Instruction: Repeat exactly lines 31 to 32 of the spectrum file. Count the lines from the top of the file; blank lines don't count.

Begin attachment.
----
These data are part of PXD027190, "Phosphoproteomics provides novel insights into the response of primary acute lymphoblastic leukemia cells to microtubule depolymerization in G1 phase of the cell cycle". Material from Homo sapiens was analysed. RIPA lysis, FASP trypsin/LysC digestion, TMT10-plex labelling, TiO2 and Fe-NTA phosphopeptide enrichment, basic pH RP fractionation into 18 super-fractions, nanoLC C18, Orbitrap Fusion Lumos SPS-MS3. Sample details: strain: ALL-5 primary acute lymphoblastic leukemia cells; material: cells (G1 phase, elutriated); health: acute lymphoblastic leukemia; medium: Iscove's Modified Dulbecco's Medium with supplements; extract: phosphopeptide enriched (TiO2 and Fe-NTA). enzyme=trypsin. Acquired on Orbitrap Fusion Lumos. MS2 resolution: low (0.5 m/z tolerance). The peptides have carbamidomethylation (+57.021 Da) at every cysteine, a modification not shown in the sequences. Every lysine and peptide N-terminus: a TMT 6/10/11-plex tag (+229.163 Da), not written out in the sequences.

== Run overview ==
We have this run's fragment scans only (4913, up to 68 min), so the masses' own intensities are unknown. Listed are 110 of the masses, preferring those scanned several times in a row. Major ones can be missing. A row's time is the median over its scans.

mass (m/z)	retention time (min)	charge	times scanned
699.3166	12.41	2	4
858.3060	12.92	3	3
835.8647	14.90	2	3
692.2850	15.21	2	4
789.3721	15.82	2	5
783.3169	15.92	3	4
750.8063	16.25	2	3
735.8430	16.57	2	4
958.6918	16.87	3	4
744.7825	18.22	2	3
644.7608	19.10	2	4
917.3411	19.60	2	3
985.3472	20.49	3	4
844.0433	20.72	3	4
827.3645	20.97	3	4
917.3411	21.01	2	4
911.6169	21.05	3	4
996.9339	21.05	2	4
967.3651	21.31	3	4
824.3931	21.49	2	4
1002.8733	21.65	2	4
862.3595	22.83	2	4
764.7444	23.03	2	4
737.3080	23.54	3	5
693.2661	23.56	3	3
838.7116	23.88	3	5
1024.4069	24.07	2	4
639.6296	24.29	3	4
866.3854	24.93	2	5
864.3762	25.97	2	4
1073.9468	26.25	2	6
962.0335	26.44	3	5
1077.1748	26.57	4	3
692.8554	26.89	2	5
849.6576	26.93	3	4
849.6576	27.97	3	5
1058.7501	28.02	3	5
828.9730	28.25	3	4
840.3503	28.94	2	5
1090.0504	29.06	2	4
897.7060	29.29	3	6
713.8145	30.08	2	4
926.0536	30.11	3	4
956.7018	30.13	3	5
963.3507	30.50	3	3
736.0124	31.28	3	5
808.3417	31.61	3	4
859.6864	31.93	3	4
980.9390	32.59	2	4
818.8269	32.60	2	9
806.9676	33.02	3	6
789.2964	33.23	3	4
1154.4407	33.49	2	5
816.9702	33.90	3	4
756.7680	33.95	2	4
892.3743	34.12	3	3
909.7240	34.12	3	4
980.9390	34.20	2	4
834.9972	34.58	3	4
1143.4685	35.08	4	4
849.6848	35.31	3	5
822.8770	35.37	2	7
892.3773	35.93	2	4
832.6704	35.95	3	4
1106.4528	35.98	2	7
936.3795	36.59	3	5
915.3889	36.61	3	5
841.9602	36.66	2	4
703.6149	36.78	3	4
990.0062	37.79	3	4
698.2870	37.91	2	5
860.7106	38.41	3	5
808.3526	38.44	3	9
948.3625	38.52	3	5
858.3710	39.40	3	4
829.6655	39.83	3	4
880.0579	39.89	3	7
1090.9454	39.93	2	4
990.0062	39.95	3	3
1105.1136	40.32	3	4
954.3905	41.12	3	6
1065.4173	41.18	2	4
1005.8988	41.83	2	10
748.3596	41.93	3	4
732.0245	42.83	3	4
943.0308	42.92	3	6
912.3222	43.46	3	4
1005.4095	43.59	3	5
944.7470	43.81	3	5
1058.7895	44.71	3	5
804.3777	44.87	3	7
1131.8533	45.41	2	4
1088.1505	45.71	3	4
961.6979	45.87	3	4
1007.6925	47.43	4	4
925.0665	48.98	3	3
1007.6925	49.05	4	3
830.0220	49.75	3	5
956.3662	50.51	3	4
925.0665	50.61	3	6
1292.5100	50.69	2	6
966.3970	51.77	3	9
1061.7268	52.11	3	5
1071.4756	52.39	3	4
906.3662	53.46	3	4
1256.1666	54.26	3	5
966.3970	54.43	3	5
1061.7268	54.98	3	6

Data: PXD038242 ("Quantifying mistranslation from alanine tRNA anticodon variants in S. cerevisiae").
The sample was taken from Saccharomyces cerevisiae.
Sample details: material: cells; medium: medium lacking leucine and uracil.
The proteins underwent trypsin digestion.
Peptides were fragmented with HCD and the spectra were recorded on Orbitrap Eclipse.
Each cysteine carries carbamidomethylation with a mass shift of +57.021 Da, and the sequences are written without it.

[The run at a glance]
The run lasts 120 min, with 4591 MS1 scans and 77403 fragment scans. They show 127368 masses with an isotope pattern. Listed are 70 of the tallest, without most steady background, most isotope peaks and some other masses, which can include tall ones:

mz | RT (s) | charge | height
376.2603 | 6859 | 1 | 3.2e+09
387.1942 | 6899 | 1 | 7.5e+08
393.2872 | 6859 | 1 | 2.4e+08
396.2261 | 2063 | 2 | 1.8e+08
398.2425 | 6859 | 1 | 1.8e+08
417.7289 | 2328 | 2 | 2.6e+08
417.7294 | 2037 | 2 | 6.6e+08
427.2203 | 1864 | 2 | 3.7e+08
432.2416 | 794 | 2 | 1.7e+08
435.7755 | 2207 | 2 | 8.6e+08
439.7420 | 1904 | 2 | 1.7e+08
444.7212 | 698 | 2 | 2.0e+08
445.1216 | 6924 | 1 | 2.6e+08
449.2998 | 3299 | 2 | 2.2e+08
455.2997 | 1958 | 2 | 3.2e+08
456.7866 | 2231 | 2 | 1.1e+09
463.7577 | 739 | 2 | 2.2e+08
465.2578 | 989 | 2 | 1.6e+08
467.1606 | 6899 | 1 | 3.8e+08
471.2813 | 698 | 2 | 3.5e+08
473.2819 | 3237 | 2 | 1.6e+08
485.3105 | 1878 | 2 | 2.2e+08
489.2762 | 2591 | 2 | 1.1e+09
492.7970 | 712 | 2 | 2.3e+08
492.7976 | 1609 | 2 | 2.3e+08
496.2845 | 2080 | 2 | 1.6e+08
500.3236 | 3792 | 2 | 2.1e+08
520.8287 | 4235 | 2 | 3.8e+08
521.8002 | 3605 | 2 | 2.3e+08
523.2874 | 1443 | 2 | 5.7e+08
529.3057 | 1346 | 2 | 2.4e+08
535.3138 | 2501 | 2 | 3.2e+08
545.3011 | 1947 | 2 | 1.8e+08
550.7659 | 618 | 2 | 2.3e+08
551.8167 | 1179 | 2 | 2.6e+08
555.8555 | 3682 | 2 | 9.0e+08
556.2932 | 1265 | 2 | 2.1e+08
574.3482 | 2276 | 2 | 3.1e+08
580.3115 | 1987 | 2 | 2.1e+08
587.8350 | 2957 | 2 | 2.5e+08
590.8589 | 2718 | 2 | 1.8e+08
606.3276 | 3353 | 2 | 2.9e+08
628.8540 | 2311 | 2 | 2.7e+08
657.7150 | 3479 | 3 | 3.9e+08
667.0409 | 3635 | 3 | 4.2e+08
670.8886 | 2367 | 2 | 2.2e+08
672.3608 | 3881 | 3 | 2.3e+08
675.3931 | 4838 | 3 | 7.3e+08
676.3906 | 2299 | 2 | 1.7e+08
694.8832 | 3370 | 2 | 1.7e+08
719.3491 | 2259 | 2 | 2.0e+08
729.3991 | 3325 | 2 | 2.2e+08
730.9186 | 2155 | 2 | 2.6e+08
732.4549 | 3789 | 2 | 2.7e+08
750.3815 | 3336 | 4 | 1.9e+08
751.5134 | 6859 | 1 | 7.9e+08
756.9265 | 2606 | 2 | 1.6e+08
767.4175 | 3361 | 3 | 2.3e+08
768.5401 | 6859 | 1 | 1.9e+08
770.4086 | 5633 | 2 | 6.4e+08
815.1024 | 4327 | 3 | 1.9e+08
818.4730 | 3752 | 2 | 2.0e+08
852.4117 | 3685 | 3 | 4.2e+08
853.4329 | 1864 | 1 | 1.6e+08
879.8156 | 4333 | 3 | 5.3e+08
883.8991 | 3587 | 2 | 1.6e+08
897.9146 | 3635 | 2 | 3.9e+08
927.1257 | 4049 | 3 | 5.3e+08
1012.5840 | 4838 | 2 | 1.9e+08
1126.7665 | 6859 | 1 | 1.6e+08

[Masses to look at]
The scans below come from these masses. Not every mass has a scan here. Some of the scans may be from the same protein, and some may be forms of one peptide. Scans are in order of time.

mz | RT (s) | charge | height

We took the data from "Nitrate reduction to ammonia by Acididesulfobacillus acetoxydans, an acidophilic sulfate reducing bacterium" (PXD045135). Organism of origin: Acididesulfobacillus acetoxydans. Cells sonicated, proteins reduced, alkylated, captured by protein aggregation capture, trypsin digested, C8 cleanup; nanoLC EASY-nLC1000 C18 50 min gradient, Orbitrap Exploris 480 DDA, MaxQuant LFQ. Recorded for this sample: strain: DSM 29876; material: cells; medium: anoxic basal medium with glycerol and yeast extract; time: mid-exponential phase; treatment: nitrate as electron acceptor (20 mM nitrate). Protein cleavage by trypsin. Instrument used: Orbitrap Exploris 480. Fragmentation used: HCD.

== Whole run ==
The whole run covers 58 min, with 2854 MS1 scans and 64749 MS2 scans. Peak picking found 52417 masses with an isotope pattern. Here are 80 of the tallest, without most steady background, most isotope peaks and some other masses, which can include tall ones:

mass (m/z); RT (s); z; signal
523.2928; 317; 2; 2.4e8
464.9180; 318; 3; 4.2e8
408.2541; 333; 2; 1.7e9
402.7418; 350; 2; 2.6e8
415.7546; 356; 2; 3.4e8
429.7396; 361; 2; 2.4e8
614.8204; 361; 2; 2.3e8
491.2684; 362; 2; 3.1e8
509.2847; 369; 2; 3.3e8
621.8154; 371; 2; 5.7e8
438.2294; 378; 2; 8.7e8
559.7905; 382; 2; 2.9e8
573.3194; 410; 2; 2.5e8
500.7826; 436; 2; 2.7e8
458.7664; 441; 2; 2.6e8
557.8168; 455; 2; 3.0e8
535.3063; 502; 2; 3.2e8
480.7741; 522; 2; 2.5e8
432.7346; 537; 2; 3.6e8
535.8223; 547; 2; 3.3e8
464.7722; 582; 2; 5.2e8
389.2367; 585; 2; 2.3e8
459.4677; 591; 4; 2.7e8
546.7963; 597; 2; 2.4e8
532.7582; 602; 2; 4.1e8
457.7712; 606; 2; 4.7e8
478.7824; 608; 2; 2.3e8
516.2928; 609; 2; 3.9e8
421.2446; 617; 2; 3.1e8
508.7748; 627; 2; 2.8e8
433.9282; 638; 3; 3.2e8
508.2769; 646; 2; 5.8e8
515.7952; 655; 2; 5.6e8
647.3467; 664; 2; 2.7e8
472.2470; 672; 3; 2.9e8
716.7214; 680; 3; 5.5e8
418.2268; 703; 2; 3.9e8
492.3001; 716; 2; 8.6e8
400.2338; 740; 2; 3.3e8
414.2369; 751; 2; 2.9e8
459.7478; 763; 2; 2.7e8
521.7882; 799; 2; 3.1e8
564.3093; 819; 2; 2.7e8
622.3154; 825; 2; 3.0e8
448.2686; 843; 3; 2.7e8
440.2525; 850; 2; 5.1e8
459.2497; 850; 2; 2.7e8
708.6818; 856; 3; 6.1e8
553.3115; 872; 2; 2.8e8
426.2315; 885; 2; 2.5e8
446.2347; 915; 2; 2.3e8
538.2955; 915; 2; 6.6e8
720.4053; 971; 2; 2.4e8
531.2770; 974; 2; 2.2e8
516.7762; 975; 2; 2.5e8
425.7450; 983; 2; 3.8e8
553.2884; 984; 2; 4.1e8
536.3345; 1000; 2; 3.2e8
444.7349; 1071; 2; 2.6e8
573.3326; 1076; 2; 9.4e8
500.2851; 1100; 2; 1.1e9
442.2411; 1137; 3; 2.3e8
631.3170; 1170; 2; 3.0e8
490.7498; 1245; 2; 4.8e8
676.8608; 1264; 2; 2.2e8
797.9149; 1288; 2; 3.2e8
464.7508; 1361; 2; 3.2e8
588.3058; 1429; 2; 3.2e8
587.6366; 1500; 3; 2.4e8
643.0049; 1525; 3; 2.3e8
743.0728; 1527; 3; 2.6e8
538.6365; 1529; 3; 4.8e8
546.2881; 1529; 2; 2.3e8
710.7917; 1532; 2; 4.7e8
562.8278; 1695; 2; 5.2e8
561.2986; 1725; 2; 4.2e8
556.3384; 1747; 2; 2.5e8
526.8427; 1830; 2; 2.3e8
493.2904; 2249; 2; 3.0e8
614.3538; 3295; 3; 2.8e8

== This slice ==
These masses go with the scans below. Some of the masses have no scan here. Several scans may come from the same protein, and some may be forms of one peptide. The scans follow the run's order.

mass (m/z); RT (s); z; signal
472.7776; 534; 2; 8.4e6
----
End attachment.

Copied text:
1024.4069	24.07	2	4
639.6296	24.29	3	4